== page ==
I’ve been trying to limit my social media consumption lately, which had got a bit out of control during lockdown.
But, something caught my eye recently over on Twitter – it appeared a new beer released by Aldi bore more than a passing resemblance to Brewdog’s Flagship Punk IPA.
The can looks similar to the old branding of Punk IPA, is the same 5.6%, with the addition of what looks like the old Fourpure logo.
‘Anti-Establishment IPA’. Brilliant!
Aldi are well known for their copycat beers of well-known brands and it did not take long after it arrived on shelves before it was picked up by the beer community, including the founders of Brewdog.
This did not annoy James Watt of Brewdog though – they produced an image of an ‘ALD IPA’ – using Aldi branding. Aldi did not seem to mind this either, and after a bit of back and forth, they agreed to sell it in stores!
We would have gone with ALD IPA, send us a crate and we’ll talk? https://t.co/seFaTVmRlv
— Aldi Stores UK (@AldiUK) August 20, 2020
This beer may take a while to be sold by ALDI, but let’s hope it hits the shelves head to head against the Anti-Establishment IPA.
This kind of thing should be applauded, and I admire the speed of mocking stuff up along with the good-natured banter – rather than going straight to the lawyers.
In light of these shenanigans it’s perhaps more difficult to judge which company is being more punk, or which represents the establishment.
With that in mind – I thought I’d taste Anti-Establishment IPA alongside Punk IPA.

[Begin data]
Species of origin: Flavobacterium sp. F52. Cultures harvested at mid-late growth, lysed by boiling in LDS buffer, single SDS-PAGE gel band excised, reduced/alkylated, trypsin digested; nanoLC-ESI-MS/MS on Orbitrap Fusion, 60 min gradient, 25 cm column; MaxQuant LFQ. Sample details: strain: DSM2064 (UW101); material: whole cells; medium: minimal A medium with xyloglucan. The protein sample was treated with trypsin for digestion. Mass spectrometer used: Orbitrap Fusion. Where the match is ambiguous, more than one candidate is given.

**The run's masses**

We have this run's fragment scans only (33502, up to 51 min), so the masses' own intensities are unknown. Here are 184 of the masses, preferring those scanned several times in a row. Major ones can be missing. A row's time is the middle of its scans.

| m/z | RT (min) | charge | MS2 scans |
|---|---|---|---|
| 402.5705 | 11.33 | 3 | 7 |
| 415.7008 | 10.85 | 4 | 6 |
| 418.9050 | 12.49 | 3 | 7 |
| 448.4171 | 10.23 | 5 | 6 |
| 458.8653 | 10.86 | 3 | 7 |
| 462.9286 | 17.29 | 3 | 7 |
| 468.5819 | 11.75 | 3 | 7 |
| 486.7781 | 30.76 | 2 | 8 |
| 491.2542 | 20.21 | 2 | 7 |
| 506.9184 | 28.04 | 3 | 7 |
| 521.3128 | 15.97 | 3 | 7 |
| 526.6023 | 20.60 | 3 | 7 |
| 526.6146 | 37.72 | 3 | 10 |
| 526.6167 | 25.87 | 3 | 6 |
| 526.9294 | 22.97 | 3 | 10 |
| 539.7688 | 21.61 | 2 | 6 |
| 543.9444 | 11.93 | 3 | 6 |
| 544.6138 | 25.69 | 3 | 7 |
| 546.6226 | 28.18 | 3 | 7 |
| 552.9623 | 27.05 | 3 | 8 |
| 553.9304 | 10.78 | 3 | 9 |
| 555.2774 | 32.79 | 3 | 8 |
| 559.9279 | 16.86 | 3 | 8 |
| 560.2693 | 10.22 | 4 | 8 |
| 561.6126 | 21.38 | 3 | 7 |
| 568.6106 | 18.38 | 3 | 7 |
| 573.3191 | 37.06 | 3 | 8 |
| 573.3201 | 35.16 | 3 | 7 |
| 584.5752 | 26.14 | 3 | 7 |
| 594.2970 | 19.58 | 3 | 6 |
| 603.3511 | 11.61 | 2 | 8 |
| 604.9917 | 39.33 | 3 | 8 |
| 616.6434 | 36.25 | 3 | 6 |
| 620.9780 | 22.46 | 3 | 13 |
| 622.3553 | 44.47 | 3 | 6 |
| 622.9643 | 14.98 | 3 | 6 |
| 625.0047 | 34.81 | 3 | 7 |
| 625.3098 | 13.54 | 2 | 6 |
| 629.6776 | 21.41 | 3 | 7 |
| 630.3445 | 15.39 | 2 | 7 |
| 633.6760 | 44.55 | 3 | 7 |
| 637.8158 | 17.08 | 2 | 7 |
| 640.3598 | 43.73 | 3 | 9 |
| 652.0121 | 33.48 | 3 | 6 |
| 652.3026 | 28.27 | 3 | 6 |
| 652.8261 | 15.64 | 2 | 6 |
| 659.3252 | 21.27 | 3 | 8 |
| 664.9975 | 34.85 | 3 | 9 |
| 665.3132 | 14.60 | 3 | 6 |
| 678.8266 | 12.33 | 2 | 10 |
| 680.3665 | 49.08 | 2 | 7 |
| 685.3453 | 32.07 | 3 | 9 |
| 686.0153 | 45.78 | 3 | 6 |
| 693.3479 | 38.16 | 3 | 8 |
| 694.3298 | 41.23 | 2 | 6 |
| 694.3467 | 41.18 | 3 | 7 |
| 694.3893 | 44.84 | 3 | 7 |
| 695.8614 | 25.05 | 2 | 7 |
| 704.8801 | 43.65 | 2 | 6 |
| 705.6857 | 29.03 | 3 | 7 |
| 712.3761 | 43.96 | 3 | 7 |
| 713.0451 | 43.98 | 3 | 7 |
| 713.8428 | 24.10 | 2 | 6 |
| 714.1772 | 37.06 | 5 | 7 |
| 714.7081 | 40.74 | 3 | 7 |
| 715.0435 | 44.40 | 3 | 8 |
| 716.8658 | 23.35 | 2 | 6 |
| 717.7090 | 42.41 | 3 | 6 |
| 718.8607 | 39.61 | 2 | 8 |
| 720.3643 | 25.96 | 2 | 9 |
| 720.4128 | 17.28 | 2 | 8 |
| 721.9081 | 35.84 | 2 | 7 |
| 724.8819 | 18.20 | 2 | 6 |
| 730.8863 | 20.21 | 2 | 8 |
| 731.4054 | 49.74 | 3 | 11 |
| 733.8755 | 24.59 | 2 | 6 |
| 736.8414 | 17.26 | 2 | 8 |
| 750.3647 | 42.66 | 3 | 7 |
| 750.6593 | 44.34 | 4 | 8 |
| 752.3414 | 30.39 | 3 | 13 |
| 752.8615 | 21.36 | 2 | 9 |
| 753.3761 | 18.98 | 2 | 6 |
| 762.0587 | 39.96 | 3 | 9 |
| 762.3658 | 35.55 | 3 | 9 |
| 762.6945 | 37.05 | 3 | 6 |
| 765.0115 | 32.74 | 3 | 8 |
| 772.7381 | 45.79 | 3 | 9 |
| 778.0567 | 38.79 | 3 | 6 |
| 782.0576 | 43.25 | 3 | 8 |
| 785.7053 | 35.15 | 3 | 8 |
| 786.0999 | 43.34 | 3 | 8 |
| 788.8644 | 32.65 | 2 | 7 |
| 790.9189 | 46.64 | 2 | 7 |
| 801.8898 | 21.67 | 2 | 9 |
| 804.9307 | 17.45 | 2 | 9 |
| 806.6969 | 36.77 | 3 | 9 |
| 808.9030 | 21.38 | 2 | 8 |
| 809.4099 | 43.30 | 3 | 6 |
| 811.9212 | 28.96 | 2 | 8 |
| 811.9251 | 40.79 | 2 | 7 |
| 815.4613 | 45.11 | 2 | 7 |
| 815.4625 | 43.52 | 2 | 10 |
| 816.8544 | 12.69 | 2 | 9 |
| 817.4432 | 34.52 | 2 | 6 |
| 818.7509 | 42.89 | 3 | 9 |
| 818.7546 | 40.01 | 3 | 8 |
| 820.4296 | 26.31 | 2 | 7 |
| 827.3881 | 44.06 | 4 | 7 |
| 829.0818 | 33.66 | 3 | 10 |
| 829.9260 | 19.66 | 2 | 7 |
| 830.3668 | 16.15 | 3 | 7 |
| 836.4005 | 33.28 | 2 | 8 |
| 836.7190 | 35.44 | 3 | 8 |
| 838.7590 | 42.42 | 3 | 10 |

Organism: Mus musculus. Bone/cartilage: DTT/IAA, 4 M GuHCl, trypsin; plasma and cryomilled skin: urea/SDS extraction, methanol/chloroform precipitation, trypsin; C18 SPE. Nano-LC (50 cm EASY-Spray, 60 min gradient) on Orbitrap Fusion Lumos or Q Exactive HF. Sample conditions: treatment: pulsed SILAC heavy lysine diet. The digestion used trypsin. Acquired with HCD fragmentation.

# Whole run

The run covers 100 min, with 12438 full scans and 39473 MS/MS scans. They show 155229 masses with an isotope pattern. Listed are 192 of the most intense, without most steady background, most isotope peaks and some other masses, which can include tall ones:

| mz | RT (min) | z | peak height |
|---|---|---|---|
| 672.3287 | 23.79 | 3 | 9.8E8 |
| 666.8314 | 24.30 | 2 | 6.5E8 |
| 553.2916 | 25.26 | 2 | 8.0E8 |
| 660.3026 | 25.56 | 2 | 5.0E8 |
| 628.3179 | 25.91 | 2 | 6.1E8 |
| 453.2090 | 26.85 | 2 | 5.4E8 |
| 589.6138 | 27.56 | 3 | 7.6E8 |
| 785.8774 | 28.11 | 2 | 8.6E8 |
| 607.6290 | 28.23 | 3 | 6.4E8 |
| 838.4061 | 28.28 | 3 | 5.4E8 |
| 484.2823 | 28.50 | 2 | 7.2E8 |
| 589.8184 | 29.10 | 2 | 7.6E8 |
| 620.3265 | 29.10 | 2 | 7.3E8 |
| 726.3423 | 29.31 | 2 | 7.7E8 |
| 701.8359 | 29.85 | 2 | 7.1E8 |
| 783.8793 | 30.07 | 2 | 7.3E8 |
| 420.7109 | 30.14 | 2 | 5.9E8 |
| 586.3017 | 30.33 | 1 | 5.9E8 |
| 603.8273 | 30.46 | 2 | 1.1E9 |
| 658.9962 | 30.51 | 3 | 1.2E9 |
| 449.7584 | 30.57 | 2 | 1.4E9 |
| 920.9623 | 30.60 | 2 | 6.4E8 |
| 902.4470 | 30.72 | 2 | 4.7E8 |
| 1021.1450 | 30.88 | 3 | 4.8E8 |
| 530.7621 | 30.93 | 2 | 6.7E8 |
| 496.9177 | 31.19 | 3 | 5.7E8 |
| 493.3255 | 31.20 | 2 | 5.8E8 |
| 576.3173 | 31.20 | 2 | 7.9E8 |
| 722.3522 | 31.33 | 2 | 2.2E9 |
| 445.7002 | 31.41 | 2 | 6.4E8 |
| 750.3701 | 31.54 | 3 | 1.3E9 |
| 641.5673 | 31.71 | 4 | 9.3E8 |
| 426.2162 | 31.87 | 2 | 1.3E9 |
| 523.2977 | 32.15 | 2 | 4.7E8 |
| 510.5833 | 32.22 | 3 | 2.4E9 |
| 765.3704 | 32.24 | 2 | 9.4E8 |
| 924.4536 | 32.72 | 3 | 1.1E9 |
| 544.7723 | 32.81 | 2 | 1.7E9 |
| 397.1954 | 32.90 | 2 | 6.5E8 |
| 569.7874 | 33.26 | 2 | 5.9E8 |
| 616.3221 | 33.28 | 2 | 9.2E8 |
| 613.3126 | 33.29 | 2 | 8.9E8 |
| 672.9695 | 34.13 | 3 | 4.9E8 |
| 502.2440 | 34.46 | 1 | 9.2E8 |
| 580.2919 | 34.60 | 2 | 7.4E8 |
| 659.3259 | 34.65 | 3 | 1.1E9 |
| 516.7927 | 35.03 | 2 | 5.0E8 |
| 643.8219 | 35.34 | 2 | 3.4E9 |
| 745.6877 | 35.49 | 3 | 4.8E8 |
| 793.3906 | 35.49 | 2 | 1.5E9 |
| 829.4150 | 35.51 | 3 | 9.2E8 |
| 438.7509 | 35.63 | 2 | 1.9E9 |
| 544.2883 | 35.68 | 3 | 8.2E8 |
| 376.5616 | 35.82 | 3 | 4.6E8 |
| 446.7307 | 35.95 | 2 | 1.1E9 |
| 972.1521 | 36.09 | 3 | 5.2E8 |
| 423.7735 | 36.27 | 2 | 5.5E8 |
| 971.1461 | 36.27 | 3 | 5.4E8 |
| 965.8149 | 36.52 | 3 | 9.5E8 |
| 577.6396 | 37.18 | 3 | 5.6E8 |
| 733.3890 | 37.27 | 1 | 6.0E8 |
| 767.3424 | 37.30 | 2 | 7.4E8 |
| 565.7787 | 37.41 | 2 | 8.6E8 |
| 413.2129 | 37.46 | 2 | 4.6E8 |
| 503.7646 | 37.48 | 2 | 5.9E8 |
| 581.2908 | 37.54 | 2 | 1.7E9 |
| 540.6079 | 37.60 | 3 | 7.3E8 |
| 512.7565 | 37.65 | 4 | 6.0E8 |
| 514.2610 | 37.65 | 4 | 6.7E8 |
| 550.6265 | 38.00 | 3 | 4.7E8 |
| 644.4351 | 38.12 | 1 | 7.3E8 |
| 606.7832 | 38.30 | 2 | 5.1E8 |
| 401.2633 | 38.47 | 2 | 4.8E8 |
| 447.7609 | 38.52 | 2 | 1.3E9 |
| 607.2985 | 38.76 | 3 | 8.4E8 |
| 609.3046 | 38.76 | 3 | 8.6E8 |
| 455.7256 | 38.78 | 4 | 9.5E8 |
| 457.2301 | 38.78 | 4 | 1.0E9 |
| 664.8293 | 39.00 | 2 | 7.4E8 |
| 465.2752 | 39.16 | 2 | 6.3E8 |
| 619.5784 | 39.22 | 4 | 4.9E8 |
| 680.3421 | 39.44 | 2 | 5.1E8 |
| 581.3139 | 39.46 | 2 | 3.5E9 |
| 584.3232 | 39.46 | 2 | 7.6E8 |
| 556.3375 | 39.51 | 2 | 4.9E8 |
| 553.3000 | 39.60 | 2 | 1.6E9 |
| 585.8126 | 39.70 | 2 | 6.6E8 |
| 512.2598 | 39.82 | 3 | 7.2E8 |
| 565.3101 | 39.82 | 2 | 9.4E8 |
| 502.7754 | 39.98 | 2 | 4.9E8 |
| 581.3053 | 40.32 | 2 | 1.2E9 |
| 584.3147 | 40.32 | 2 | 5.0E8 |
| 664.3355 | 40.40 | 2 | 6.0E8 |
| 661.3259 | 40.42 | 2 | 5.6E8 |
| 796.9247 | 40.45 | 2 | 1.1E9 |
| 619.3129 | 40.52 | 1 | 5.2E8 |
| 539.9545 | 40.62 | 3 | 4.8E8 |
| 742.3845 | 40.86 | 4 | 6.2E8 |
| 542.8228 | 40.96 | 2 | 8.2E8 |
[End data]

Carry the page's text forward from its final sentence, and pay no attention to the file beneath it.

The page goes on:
I’ll compare with a basic tasting, then try a blind taste.
Both golden and lovely looking beers. The Punk is darker, if very slightly. It also has a haze to it, compared to the Anti-Establishment IPA. This difference should be able to ensure they can be told apart – in different glasses it would be more difficult though!
I get a grapefruit and citrus aroma from the Brewdog. For me it is less pronounced in the Anti-Establishment IPA. I will have to see if I can blind smell this. Blind smell? Is that a thing? If it isn’t it should be.
Good balance, with the citrus hops in full flow. Both beers are pretty delicious. Slight edge to the Punk IPA but not as much as I thought it would be. Drinking both at once is a lot of fun. NEED MORE!
The finish is very similar indeed, both with a delicious bitter bite as you want from a hoppy IPA of this strength.
After the previous side by side tasting I was able to guess correctly pretty easily from the look and the taste in a blind test, despite my wife saying I’d got it wrong. I was pretty shocked and doubting my abilities for 5 minutes until she fessed up that she was “’aving a laugh”.
For me I’d always opt for the Punk IPA – what with it being cheap anyway, and as a very small ‘Equity for Punk’ shareholder I feel I have an obligation too!
Having said that, for a beer from ALDI, this is certainly one of the better ones and I’d gladly have it again in large quantities if given the chance.
My evening finished with a ‘Double Punk’ which is an amplified version of Punk IPA which is now widely available in Tesco. Pointless to try a blind taste test of this beer against the others as at 8% it’s is a boozy DIPA. There’s a lot of sweetness balanced with a double hit of bitterness from the increased hopping. This sparkling golden beer is a marked contrast to the yellow tidal wave of Hazy New England double IPAs which are around this year. With Double Punk you can taste a West Coast lineage back to Punk IPA, which is the point.